When the tide is finally low, we beheld the beauty of the beach. It was finally time for us to have some fun!
Oyet just being Oyet.
Jem and Badz photoshoot.
Eman buried in the sand (photo by Badz).
During low tide, the water is so shallow that even if you’ve walked a kilometer, the water level will still be just up to your knees. Getting wet then means rolling in the sand and getting wet by the wind. Thus, the snorkels brought by Jem and Oyet and the goggles that Jason and I brought went unused.
Jason and Kyt.
Jem cooked one kilo of spaghetti and they roasted (over charcoal) a kilo or more of pork. Jem and Badz also cooked sinigang na baboy (my favorite).
That night, we had our socials which involved using the liquor we brought The Bar and another liquor (probably Emperador Light). And finally time to sleep and rest our tired bodies.
Mattresses provided by the resort (middle), my tent (left) and Jason’s tent (right).
There is enough space for all of us to sleep in the cottage and the resort provided mattresses and mosquito nets. However, Jason and I decided to sleep inside the tents we brought (we set up the tents inside the cottage).
Kyt, with hair flying in the wind.
In the morning, we all prepared to pack and go home on the 1pm boat trip back to Mauban. However, it seems that Sendong had other plans. The effect of the typhoon went up north and caused strong waves. All boat trips to and from Cagbalete were cancelled. All of us called or texted our officemates to inform them that we cannot go to work Monday as we’re stranded in the island. We thus had an extra day in the island. In the morning, we just lazed around and I just did some pictures of shells, plants and flowers.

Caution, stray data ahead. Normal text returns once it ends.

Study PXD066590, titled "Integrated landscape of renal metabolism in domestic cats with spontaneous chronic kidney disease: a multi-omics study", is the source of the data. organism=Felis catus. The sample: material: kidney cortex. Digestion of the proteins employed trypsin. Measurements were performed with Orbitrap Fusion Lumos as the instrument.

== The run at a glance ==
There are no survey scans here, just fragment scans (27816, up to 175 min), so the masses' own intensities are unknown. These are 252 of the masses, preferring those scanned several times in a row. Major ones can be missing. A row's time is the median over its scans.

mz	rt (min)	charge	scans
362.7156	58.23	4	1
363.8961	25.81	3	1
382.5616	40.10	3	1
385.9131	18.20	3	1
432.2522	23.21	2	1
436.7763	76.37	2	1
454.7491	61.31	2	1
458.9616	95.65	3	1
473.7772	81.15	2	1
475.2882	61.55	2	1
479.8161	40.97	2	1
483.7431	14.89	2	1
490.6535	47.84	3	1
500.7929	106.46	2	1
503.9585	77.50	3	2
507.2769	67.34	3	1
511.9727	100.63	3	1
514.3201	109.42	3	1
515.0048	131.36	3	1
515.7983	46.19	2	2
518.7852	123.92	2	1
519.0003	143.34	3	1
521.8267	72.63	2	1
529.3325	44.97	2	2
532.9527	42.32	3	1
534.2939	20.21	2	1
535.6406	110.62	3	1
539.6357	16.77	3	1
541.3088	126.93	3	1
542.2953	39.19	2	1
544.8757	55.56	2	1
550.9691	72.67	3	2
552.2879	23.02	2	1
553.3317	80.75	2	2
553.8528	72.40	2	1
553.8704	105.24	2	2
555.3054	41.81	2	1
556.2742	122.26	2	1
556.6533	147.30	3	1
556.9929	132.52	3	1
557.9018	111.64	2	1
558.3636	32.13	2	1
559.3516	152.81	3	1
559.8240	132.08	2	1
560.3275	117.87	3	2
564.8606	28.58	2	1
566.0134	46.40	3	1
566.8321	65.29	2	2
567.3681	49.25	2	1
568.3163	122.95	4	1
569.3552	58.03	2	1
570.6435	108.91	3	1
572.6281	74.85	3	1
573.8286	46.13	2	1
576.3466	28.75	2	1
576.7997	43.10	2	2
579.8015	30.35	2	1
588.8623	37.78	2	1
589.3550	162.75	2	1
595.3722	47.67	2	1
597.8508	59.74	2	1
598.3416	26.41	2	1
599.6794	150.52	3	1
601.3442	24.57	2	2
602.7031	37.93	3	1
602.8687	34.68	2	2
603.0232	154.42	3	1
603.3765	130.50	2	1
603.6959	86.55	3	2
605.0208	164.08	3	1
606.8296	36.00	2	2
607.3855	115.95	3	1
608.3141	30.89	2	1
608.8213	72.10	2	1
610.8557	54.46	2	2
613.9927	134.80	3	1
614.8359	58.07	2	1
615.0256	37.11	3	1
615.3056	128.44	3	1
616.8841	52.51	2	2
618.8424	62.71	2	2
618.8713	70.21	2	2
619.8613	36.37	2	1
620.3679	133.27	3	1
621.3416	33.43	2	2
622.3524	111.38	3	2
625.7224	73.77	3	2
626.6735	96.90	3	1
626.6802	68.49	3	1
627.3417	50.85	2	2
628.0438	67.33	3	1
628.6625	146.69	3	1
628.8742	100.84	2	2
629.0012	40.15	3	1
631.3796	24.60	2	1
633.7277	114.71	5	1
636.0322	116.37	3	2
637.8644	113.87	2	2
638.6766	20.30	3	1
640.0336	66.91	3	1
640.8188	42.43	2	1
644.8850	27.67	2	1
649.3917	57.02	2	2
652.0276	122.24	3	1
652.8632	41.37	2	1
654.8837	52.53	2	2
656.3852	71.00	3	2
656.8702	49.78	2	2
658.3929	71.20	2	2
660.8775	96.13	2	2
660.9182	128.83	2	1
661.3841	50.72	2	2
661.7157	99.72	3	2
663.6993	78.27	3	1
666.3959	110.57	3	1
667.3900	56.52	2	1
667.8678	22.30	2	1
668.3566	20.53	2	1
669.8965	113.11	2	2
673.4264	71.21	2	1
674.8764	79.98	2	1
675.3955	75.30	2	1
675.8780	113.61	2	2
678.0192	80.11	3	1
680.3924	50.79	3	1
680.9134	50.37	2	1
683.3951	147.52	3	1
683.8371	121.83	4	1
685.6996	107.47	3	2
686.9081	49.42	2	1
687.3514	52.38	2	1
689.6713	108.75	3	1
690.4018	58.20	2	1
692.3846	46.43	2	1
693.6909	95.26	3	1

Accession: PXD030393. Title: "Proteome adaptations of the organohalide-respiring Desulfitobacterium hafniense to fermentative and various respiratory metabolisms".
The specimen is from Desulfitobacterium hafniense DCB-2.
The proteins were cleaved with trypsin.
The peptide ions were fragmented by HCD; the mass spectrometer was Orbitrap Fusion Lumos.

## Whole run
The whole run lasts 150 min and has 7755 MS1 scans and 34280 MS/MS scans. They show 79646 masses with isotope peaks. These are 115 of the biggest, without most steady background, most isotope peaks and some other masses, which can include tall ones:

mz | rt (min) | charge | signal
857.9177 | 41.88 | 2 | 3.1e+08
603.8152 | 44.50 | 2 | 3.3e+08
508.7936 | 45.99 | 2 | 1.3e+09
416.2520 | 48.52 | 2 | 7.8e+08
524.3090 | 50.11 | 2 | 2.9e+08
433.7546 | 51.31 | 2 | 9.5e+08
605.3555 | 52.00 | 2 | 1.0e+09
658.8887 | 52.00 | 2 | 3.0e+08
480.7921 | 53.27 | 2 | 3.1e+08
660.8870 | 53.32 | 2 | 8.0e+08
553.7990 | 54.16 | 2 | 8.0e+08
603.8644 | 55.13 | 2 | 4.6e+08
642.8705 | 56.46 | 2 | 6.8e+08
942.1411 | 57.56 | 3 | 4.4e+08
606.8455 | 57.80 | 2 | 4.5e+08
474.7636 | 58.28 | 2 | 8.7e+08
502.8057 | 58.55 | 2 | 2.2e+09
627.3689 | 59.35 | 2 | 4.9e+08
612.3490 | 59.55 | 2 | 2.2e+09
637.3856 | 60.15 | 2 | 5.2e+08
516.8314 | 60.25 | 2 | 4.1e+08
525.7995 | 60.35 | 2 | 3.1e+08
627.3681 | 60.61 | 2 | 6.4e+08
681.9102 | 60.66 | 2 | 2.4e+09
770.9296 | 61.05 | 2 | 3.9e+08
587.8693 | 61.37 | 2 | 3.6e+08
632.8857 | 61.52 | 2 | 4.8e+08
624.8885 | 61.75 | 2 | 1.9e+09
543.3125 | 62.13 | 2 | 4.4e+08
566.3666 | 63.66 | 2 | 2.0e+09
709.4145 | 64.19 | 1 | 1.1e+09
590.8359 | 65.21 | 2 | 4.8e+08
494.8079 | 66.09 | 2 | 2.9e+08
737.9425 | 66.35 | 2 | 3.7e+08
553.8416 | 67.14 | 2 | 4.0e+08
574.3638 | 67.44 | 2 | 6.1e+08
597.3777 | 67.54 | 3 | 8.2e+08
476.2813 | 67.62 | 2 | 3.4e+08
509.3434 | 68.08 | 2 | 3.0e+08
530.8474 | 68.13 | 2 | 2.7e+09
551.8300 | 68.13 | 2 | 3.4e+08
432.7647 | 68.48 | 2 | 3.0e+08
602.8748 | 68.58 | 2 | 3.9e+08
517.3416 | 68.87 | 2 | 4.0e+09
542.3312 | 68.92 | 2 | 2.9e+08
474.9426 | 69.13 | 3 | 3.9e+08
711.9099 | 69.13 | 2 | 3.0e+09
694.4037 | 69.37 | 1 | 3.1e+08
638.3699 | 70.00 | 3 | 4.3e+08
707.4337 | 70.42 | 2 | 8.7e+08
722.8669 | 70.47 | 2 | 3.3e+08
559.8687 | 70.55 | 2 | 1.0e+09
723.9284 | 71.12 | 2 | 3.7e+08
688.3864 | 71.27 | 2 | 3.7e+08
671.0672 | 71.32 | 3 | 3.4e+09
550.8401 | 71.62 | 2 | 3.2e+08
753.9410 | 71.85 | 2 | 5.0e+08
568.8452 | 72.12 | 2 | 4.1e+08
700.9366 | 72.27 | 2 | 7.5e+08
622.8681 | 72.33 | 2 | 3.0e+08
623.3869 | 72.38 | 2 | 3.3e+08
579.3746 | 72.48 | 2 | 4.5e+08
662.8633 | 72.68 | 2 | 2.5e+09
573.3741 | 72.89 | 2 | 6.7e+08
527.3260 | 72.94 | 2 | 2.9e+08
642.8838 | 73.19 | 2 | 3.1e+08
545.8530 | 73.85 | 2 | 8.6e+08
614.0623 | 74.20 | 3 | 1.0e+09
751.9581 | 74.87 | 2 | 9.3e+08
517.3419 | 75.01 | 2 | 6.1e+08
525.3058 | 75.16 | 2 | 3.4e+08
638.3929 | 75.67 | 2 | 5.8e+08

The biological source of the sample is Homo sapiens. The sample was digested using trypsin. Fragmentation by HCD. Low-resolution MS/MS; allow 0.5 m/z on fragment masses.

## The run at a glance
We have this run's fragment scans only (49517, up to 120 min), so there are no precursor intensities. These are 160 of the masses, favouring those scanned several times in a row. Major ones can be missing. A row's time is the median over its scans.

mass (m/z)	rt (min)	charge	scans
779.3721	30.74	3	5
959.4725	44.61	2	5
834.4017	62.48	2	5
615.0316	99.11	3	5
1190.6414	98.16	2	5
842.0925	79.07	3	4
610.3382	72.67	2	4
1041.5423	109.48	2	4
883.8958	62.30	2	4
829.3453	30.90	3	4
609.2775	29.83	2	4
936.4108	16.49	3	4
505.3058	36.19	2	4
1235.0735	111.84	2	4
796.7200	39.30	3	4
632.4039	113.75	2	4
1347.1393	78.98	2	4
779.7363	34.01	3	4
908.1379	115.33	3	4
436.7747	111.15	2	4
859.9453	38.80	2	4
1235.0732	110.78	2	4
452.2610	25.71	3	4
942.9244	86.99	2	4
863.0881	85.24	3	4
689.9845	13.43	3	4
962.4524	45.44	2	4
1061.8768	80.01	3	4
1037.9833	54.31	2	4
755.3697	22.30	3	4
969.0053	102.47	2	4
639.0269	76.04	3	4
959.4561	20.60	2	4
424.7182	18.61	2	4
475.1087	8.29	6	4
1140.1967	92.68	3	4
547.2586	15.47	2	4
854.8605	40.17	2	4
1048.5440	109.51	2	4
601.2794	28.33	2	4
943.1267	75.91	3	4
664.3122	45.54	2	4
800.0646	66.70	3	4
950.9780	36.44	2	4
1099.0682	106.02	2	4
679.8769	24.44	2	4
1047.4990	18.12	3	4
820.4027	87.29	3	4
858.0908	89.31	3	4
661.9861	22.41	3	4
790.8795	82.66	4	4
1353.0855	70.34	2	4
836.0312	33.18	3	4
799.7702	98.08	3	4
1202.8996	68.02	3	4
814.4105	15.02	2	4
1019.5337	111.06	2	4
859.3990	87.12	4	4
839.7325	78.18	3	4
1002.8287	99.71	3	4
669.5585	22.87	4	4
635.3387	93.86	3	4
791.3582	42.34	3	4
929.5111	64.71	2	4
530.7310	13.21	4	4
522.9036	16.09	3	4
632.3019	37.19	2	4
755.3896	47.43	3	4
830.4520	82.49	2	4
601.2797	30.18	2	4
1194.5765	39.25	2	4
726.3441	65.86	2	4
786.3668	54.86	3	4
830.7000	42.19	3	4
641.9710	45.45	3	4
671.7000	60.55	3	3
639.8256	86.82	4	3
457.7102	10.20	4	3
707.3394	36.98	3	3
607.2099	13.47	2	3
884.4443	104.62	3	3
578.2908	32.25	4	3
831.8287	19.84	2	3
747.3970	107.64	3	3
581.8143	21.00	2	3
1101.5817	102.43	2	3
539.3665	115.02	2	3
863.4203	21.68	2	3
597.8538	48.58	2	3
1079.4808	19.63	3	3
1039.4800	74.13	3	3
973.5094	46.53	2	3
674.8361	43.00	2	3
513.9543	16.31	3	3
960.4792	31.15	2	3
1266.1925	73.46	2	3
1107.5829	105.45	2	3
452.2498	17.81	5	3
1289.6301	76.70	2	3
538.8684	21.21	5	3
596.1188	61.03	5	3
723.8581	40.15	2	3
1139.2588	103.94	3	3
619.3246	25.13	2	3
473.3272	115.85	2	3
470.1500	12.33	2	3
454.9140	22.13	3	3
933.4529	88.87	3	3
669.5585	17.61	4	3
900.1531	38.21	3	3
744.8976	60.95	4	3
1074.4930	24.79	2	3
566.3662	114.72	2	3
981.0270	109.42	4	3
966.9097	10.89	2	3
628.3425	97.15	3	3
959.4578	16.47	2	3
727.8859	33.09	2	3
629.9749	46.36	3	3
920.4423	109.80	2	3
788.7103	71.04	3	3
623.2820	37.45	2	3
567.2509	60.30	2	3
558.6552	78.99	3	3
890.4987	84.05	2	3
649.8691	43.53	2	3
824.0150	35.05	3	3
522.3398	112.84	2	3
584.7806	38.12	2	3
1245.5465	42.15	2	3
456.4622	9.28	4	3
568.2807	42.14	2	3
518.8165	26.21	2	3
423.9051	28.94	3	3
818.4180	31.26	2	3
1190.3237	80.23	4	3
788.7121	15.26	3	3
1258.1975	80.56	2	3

We also decided to see the east side of the island (the port is facing west towards Mauban, Pansacola is at the southern tip and Villa Cleofas is at the eastern side).
The east side of the island features the bonsai island, a rocky island submerged during hightide and exposed during low tide. It has century old mangrove trees (so they say).
At that time (afternoon), the tide is at its lowest and we were able to walk from Villa Cleofas to bonsai island without any problem (the islet is just in front of Villa Cleofas).
The low afternoon sun as seen on bonsai island (left) and the mangrove tree on bonsai island (right).
Nido, Eman and I swam beside the island (though the waves are strong and crashes to the rocks of the island). Of course we took photos (what else is there to do) and looked at some of the creatures trapped in the shallow pools of the rocks (there are some black starfish-like creatures with long spiny tentacles).